We’re going to review five computer cases from Thermaltake today. Three of them represent the new entry-level MS Commander series, the fourth model is a mainstream version of the conceptual Level 10, and the last one is a successor to the Armor which used to be highly popular in the top-end category.
The Level 10 GTS is almost twice as expensive as the Commander series models (MS-I, MS-II and MS-II) but considerably cheaper than the Armor Revo.
The price difference shouldn’t prevent us from comparing these products since we want to know the difference in capabilities offered by entry-level, mainstream and high-end computer cases.
Thermaltake Commander MS-I
Despite the similar name, the MS-I is designed differently from the other two models in the Commander series.
This model can be identified by the side window (not a typical feature for entry-level products, by the way) and the asymmetric configuration of its front panel.
There are very few accessories included with this computer case. Besides a user manual and mounting screws (the four long ones are used to fasten a front fan), you can only find a PC speaker here.
As any regular computer case, the MS-I offers Power and Reset buttons as well as Power and Disk indicators. The Reset button can be easily pressed with a finger, but you can hardly hit it accidentally as it is placed apart from the Power one and is protected from above by a protrusion in the intricately shaped front panel.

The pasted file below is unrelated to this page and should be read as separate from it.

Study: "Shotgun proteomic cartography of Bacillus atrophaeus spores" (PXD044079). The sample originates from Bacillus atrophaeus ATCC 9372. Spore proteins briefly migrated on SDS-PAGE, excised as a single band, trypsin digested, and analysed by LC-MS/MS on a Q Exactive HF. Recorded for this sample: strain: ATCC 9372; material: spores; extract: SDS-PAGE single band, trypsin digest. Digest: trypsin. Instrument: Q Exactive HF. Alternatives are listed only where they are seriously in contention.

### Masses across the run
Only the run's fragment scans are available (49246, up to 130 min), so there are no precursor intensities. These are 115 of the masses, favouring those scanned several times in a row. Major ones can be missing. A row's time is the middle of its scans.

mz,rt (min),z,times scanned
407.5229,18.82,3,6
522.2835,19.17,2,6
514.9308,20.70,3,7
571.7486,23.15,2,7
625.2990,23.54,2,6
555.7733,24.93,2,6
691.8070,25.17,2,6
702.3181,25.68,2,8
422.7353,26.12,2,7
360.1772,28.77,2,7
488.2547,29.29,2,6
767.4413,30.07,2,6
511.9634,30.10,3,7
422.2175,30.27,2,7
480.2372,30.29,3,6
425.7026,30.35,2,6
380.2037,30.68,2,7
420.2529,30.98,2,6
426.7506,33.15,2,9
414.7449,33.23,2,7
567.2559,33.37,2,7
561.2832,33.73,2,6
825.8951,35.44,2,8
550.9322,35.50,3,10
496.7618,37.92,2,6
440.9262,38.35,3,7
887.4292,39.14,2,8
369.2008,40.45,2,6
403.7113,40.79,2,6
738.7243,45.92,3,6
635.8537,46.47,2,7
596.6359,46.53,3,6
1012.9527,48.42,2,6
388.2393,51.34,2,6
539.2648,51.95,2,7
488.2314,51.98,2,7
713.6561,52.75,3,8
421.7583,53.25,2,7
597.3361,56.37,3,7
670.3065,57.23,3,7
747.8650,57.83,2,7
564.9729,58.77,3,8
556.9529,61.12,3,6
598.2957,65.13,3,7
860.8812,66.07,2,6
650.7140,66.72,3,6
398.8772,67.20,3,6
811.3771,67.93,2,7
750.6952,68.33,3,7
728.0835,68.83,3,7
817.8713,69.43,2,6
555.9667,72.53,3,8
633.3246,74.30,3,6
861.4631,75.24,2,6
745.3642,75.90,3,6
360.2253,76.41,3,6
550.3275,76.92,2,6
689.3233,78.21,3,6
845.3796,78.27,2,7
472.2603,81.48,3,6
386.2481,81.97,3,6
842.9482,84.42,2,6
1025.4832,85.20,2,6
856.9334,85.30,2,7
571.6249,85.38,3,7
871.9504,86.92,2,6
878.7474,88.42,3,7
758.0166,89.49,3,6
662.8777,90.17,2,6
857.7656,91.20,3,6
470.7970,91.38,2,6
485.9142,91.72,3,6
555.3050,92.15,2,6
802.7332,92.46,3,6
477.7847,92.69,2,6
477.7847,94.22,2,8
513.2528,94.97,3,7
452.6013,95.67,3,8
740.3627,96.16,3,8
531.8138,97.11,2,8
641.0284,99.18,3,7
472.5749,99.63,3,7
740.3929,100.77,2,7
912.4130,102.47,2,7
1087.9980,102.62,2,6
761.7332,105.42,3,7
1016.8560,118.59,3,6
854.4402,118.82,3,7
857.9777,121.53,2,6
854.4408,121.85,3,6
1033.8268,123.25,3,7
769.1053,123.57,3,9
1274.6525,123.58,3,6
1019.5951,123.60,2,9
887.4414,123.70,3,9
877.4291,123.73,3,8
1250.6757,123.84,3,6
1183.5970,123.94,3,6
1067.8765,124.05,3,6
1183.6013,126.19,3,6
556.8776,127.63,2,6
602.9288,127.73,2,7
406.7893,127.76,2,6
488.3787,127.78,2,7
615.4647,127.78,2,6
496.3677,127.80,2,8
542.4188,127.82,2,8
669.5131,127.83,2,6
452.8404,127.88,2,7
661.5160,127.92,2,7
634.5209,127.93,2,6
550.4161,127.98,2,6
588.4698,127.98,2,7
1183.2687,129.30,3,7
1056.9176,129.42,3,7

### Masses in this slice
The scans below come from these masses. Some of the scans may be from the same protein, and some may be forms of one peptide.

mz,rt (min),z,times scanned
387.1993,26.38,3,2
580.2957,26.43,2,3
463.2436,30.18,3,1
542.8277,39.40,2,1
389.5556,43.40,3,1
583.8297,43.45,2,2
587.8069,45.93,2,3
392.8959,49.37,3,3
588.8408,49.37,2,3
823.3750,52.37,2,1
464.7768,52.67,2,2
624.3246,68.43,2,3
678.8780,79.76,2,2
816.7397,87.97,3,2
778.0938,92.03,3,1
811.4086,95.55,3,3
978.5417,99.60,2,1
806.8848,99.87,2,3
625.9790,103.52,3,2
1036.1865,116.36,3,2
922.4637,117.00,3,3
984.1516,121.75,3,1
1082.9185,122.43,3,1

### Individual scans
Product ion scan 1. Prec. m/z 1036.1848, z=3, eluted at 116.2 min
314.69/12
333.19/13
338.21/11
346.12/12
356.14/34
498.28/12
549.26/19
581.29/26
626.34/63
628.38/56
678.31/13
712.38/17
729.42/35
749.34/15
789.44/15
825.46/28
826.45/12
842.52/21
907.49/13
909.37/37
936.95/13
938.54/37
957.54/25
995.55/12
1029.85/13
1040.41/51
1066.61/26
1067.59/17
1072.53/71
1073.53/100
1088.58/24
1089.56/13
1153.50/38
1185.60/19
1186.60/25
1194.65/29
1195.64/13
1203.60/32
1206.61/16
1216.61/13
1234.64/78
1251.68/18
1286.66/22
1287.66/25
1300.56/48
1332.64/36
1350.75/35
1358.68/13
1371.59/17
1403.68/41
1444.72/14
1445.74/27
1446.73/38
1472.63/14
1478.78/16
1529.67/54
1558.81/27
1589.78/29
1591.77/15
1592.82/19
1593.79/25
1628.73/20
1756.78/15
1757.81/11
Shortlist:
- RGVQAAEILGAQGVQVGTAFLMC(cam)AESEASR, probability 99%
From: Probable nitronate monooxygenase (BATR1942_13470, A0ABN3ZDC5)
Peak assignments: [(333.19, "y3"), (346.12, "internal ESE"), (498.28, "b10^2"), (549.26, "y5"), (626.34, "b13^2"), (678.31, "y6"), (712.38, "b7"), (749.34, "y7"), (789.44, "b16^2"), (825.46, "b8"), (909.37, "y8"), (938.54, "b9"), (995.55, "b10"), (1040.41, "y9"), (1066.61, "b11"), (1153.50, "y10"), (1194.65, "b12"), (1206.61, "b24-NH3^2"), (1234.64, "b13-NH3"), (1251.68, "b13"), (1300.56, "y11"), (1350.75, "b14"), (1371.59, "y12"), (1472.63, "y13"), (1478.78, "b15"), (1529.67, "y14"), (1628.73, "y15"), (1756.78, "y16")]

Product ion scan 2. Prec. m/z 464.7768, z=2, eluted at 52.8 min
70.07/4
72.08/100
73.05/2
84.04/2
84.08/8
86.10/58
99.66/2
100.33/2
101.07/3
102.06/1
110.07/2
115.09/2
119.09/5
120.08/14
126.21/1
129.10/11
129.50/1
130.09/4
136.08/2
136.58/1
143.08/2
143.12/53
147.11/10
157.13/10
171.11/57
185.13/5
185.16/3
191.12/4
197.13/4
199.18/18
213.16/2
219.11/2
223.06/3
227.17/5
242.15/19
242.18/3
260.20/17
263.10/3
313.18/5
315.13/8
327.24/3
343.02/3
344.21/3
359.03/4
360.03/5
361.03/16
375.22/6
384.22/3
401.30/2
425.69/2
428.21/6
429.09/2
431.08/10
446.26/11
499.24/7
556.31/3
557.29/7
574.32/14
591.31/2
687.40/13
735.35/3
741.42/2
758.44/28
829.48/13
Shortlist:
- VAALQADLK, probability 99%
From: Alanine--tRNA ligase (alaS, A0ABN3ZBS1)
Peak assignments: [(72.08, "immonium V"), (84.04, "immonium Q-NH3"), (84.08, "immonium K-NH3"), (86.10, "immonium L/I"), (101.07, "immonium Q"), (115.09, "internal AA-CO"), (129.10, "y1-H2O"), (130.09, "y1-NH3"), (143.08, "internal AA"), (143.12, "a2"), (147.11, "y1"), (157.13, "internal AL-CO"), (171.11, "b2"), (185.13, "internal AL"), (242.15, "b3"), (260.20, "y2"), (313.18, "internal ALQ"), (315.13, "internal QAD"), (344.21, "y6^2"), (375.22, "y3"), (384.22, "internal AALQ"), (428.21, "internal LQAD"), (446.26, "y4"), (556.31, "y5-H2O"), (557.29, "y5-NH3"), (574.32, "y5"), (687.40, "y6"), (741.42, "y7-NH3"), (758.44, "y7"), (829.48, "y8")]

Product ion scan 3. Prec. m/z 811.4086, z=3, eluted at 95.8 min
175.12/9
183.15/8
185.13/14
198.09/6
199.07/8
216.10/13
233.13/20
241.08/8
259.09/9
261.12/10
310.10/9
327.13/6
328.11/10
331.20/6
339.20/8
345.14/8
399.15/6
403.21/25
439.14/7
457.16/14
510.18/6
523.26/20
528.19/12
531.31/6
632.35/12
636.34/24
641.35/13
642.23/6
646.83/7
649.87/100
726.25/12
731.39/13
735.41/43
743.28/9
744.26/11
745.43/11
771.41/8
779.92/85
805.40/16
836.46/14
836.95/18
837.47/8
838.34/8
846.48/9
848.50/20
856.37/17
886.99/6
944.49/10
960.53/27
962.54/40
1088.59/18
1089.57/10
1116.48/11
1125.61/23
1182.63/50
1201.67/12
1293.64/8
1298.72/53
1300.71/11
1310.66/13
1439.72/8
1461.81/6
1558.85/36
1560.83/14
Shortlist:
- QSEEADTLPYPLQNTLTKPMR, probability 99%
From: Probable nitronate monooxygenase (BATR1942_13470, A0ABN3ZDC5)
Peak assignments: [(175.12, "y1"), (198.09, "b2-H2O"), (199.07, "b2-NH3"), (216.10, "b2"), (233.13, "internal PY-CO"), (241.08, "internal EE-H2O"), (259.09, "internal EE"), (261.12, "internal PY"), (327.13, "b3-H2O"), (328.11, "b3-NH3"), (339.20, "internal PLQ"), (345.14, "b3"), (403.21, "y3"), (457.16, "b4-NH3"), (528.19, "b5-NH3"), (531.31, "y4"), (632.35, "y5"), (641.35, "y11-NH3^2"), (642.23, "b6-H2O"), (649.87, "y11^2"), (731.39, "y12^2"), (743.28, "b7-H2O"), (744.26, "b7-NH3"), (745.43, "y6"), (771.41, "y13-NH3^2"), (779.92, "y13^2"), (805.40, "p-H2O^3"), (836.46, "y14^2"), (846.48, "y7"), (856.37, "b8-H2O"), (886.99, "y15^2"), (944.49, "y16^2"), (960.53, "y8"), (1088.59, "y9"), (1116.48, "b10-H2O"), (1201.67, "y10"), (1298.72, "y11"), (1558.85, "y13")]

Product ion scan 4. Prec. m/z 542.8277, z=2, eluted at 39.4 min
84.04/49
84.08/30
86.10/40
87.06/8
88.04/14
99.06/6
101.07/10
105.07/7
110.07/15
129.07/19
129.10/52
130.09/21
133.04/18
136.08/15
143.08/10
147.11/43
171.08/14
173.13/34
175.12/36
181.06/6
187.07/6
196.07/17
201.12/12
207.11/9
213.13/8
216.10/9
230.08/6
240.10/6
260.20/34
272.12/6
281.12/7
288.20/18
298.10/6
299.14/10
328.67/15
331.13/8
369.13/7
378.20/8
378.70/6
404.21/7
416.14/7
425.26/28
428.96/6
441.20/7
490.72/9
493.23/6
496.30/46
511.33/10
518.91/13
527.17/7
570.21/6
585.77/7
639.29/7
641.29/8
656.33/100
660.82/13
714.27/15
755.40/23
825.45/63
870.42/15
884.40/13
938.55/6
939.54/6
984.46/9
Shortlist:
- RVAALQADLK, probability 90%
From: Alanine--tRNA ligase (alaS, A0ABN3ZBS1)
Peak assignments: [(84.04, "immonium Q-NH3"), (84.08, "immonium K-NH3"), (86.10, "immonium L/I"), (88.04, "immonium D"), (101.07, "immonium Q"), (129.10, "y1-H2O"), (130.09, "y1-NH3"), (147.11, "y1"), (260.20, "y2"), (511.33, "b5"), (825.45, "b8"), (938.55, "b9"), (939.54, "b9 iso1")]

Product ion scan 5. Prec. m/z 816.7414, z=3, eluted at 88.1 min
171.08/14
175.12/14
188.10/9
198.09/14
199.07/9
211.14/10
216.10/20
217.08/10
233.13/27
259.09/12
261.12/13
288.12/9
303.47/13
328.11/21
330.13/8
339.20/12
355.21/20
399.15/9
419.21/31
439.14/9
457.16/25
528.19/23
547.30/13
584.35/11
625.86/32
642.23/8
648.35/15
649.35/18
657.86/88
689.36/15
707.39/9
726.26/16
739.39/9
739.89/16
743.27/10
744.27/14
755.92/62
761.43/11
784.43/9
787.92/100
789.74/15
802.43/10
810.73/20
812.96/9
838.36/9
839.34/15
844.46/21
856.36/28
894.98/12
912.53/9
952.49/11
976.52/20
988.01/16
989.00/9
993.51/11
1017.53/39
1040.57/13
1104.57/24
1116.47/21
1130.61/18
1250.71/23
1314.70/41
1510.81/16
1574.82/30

The indicator LEDs are moderately bright and cause no discomfort.
The selection of I/O connectors is typical of entry-level products: two USB 2.0 ports, headphone and microphone sockets.
The interior is designed in the modern fashion with a cable compartment behind the mainboard's mounting plate, quick fasteners for peripherals, and even a removable dust filter in the PSU bay.
The PSU dust filter is placed inside the chassis in a removable plastic frame, which means you have to uninstall the PSU in order to clean the filter.
The filter itself is blameless, though. The fine mesh doesn’t resist the air flow much and keeps dust out efficiently enough.
Notwithstanding the modern design, the MS-I betrays signs of cost-cutting here and there. The metallic panels of the chassis are thin. Even though the chassis is rigid, the thin steel doesn't help suppress noises from the components of the working computer.
The top and bottom back-panel brackets are reusable whereas the remaining five are not.
All of the back-panel brackets are additionally covered with a special plate fastened with a screw. We don’t think it helps improve the fastening of expansion cards while its downsides are obvious: you have to deal with yet another screw and it makes the cheap computer case a little bit more expensive.
The covers of the openings for the pipes of a liquid cooling system are not reusable, either. They lack any rubber edging, just like the openings in the mainboard’s mounting bracket.
The solid plastic feet are not as hard as in ordinary computer cases of this category, but composite feet with a soft vibration-absorbing base would anyway be much better than any type of solid feet.
Typical of inexpensive products, the dust filter for the optional front fan is implemented as a sheet of foam rubber which unavoidably weakens the air flow.